Financial Planning – The New Normal

Diwali 2020 was about a grim realisation that things do not always remain the same. Diwali 2021 is about hope, that a turnaround for the better can happen, but be experienced in a different light.

There’s a popular saying that one does not step into the same river twice. Similarly, we are not the same people after having gone through a pandemic. There is joy about getting back to a normal life – just that it is a new normal, or the next normal, and this normal is likely to keep changing. The only thing certain in life is uncertainty.



I’ve started receiving a large number of wedding invitations, but those are specified as low-key events. No more splurging on mega-events. Couples are choosing to spend less on social esteem spending, and more on long-term assets like homes and gold.

Are couples talking money? It’s high time they did. Some of the marriages taking place would be remarriages, where partners will come in with baggage – debt, children and financial responsibilities.

Marriages beyond the age of 30 mean that both partners have some assets and a financial plan in place. The two plans need to meet, or be independent without casting a shadow on the other.

Having money conversations will save heartbreak and a divorce later. Or do we opt to call increased incidence of divorce the new normal?


A strong indicator is an upsurge in recruitment of debt recovery agents. And teams are being recruited for term loans like personal, vehicle and home loans rather than notorious credit cards.

How credit card debt affects not only your finances, but your health

People have defaulted on EMIs in the last one year, and cannot cope up with the increased interest burden. 

Easy availability of debt online exacerbates the problem. Money appears so accessible, without going to banks umpteen times with hard copies of documents in a folder.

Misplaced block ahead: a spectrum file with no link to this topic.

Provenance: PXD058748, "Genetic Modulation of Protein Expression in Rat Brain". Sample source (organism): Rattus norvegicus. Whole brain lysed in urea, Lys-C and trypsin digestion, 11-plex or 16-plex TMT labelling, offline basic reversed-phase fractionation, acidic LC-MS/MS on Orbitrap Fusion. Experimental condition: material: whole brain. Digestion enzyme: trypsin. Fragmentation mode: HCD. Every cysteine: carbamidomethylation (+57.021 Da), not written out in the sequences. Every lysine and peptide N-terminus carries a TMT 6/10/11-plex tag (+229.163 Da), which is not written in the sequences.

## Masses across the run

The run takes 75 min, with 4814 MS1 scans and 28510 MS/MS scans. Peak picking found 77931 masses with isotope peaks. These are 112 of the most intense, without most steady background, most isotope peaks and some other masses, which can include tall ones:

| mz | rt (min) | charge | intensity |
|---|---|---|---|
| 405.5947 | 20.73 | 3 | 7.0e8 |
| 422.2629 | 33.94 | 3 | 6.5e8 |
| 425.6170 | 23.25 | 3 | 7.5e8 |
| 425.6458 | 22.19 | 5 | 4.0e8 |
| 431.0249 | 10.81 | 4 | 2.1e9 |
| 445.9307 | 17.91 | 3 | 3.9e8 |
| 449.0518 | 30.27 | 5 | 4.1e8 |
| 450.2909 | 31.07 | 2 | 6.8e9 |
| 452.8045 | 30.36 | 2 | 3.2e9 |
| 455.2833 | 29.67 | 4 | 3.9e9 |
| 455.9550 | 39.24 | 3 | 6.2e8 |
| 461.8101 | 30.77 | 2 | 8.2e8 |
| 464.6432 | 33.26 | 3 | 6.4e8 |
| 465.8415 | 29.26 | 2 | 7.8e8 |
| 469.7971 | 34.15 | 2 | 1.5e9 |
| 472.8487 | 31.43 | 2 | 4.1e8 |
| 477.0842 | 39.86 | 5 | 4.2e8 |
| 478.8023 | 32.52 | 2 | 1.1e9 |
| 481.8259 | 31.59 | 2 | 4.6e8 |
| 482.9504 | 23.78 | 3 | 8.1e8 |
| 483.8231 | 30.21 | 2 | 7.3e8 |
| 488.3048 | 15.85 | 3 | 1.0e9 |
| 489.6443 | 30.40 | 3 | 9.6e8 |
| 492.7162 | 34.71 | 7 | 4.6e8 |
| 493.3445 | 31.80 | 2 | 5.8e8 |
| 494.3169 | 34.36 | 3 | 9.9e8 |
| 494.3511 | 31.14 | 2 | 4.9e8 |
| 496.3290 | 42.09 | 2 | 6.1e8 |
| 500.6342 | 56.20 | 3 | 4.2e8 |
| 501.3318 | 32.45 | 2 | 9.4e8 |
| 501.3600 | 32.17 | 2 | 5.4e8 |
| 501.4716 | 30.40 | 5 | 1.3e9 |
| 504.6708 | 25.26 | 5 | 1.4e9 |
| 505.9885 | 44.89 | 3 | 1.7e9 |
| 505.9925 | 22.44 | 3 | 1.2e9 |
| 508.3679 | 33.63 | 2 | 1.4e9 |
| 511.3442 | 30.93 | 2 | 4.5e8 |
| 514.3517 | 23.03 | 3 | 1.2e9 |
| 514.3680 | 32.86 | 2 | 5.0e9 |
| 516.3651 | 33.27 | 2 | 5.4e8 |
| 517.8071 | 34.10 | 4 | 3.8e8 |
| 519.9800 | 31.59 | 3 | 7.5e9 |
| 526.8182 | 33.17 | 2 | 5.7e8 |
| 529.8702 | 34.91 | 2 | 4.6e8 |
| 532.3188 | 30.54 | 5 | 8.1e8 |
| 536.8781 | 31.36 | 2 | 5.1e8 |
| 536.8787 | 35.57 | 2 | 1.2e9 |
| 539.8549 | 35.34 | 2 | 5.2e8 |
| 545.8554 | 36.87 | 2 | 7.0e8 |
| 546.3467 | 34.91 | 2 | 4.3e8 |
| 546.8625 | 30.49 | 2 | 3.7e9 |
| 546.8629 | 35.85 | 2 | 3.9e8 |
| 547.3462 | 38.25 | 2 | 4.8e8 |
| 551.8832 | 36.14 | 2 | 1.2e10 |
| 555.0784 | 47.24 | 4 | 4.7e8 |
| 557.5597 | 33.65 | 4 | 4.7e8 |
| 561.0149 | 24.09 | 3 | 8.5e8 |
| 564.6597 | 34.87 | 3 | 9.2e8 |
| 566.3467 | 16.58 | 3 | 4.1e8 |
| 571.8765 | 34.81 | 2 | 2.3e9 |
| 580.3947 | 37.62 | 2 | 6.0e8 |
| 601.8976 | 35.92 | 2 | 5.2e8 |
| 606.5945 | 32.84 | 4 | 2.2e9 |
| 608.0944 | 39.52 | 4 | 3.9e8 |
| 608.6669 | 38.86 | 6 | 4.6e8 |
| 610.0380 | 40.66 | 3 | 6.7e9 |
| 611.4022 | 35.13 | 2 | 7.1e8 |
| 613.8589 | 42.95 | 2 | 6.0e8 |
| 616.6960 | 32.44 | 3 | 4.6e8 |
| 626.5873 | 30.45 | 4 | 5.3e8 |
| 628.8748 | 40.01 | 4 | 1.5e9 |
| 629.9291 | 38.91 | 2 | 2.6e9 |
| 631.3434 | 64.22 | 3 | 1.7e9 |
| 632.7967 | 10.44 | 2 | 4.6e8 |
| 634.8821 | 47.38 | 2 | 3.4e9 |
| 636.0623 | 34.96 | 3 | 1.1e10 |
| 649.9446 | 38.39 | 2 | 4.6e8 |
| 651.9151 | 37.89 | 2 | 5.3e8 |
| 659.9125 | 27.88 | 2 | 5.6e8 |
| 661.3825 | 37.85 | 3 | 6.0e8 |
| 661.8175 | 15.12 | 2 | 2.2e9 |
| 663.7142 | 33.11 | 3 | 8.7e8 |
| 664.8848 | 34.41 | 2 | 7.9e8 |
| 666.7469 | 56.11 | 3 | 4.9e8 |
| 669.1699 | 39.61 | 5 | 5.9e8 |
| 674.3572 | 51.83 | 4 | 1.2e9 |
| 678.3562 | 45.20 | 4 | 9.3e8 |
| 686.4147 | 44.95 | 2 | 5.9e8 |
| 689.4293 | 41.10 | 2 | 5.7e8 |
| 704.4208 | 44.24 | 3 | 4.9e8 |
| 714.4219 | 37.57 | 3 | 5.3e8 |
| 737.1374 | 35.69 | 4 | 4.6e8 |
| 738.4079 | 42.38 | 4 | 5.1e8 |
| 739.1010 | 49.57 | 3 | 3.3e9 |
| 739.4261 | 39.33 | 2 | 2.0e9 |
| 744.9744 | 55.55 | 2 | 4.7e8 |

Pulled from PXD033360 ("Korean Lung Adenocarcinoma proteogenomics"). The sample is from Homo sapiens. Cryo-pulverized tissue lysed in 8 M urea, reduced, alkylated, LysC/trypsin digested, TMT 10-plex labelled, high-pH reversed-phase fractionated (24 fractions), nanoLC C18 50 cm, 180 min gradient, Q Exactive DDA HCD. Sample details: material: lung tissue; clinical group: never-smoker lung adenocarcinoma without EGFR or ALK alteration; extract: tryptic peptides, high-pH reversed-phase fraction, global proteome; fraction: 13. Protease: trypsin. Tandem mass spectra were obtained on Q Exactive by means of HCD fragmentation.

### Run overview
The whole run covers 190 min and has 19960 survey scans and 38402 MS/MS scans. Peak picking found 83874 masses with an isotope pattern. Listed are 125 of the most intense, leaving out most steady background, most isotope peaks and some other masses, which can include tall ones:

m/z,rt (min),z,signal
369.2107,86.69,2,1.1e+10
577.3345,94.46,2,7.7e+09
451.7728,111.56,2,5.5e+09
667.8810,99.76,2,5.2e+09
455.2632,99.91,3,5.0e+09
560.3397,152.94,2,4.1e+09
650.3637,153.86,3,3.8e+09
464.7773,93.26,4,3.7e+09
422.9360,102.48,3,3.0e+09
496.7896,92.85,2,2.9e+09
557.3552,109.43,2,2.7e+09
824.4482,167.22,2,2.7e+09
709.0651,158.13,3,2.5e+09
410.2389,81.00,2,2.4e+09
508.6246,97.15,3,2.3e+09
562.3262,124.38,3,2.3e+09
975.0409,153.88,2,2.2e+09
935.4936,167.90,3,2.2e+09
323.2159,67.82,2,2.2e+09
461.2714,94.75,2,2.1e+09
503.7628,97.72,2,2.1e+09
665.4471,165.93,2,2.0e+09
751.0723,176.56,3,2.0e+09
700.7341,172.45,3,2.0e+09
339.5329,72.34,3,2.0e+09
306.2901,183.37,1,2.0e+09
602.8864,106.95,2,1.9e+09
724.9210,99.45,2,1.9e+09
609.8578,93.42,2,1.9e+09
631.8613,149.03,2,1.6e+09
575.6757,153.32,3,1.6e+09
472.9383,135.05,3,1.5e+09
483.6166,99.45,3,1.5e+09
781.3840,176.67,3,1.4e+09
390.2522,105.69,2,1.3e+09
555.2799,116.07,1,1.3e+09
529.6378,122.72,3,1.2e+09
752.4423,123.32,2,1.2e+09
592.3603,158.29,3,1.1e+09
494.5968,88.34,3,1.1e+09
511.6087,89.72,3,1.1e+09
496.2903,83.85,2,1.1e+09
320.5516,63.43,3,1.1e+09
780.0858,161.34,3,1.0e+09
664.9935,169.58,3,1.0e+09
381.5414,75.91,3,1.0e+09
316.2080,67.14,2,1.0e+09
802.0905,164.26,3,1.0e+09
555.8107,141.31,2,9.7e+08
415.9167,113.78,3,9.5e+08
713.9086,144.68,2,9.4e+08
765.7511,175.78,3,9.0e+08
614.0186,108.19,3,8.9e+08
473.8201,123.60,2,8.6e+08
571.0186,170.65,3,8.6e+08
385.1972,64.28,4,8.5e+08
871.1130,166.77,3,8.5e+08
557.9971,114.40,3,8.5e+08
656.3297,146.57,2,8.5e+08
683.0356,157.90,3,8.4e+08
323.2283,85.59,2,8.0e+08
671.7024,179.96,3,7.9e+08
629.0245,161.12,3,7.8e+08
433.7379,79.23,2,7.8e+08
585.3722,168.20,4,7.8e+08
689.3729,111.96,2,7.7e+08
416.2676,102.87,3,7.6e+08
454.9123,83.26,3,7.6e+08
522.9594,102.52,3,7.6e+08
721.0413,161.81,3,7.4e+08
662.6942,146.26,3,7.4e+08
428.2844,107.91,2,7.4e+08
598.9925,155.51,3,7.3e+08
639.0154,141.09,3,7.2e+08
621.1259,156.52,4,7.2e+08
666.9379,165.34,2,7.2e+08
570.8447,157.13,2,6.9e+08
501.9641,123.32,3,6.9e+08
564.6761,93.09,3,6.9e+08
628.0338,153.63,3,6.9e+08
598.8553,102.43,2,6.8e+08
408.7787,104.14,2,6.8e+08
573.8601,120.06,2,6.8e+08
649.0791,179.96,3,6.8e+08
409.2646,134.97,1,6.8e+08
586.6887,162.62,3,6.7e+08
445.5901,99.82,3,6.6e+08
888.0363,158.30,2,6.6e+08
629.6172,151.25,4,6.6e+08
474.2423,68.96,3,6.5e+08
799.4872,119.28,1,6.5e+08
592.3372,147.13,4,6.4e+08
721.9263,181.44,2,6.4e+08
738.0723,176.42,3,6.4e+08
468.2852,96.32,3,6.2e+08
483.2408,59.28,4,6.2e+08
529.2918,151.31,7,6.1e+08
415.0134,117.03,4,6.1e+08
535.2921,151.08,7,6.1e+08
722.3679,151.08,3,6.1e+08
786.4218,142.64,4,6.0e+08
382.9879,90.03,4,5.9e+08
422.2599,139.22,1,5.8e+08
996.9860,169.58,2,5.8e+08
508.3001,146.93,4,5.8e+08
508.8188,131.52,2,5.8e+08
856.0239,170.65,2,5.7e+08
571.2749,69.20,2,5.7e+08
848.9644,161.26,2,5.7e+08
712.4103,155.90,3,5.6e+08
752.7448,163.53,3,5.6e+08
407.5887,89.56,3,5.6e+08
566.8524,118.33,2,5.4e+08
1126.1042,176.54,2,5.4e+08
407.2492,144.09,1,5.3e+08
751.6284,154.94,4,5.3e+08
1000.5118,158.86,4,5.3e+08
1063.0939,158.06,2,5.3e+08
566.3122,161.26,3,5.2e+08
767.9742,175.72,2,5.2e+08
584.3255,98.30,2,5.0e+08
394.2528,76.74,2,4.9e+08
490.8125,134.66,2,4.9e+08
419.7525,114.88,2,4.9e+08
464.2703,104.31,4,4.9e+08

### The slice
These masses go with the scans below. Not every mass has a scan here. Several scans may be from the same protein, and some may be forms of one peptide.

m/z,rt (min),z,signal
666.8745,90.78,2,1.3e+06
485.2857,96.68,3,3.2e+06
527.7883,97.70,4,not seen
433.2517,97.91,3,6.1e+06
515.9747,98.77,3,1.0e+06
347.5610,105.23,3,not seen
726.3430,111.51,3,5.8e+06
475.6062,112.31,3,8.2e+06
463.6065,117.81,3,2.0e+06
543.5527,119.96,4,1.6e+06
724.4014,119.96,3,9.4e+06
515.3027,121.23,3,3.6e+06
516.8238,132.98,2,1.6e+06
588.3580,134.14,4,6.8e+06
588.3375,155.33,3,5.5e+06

Buy Now Pay Later schemes are a ploy to get the youth addicted to a life of debt., aka Americans. Indians were once targeted by the locals in the USA, for they spent less, saved more and bought real estate in their adopted country. Young Indians are now accepting debt as the new normal.

Related post – Buy Now, Pay Later


This has been spurred by a number of factors other than attractive interest rates.

Residential priorities are changing in the flexible work, freelancing and work-from-home scenario. The Great Resignation makes homes more important than a place to spend the night in, but decreases the emphasis on location. 

A fall in real estate prices and availability of attractive interest rates drives people to invest in a long-term asset. This trend may turn out to be a good one, if debt is incurred sensibly and only where really needed.


The hitherto dormant age group of 18-24 has entered the stock market through investing apps.

Other than mutual funds and direct equity, cryptocurrency has caught the fancy of young people despite the risk of it being declared illegal by the government in a few months.

A senior financial planner points at the disclaimer in a popular cryptocurrency exchange ad – “It is an unregulated asset and not legal tender in India.” A large number of people on the platform make aggressive comments that crypto is here to stay, and no force including the government can stop a wave whose time has come.

I come across another comment from a seasoned financial planner, in another space.

Anyone who has in-depth knowledge of cryptocurrency will find it hard to digest the speculative activity that’s going on.

It’s insane levels of gambling, and mass hysteria.”

Alas … it’s a cry in the wilderness, as the youth marches ahead to book quick profits and connect with international trends.

The warning is being clearly ignored, as number of accounts and amount invested increases. A recent ET report plugs the figure at Rs. 6 lakh crores. I recall reading Rs.10,000 crores just a few months ago. Needless to say, the increase in investment in a little understood asset class is exponential.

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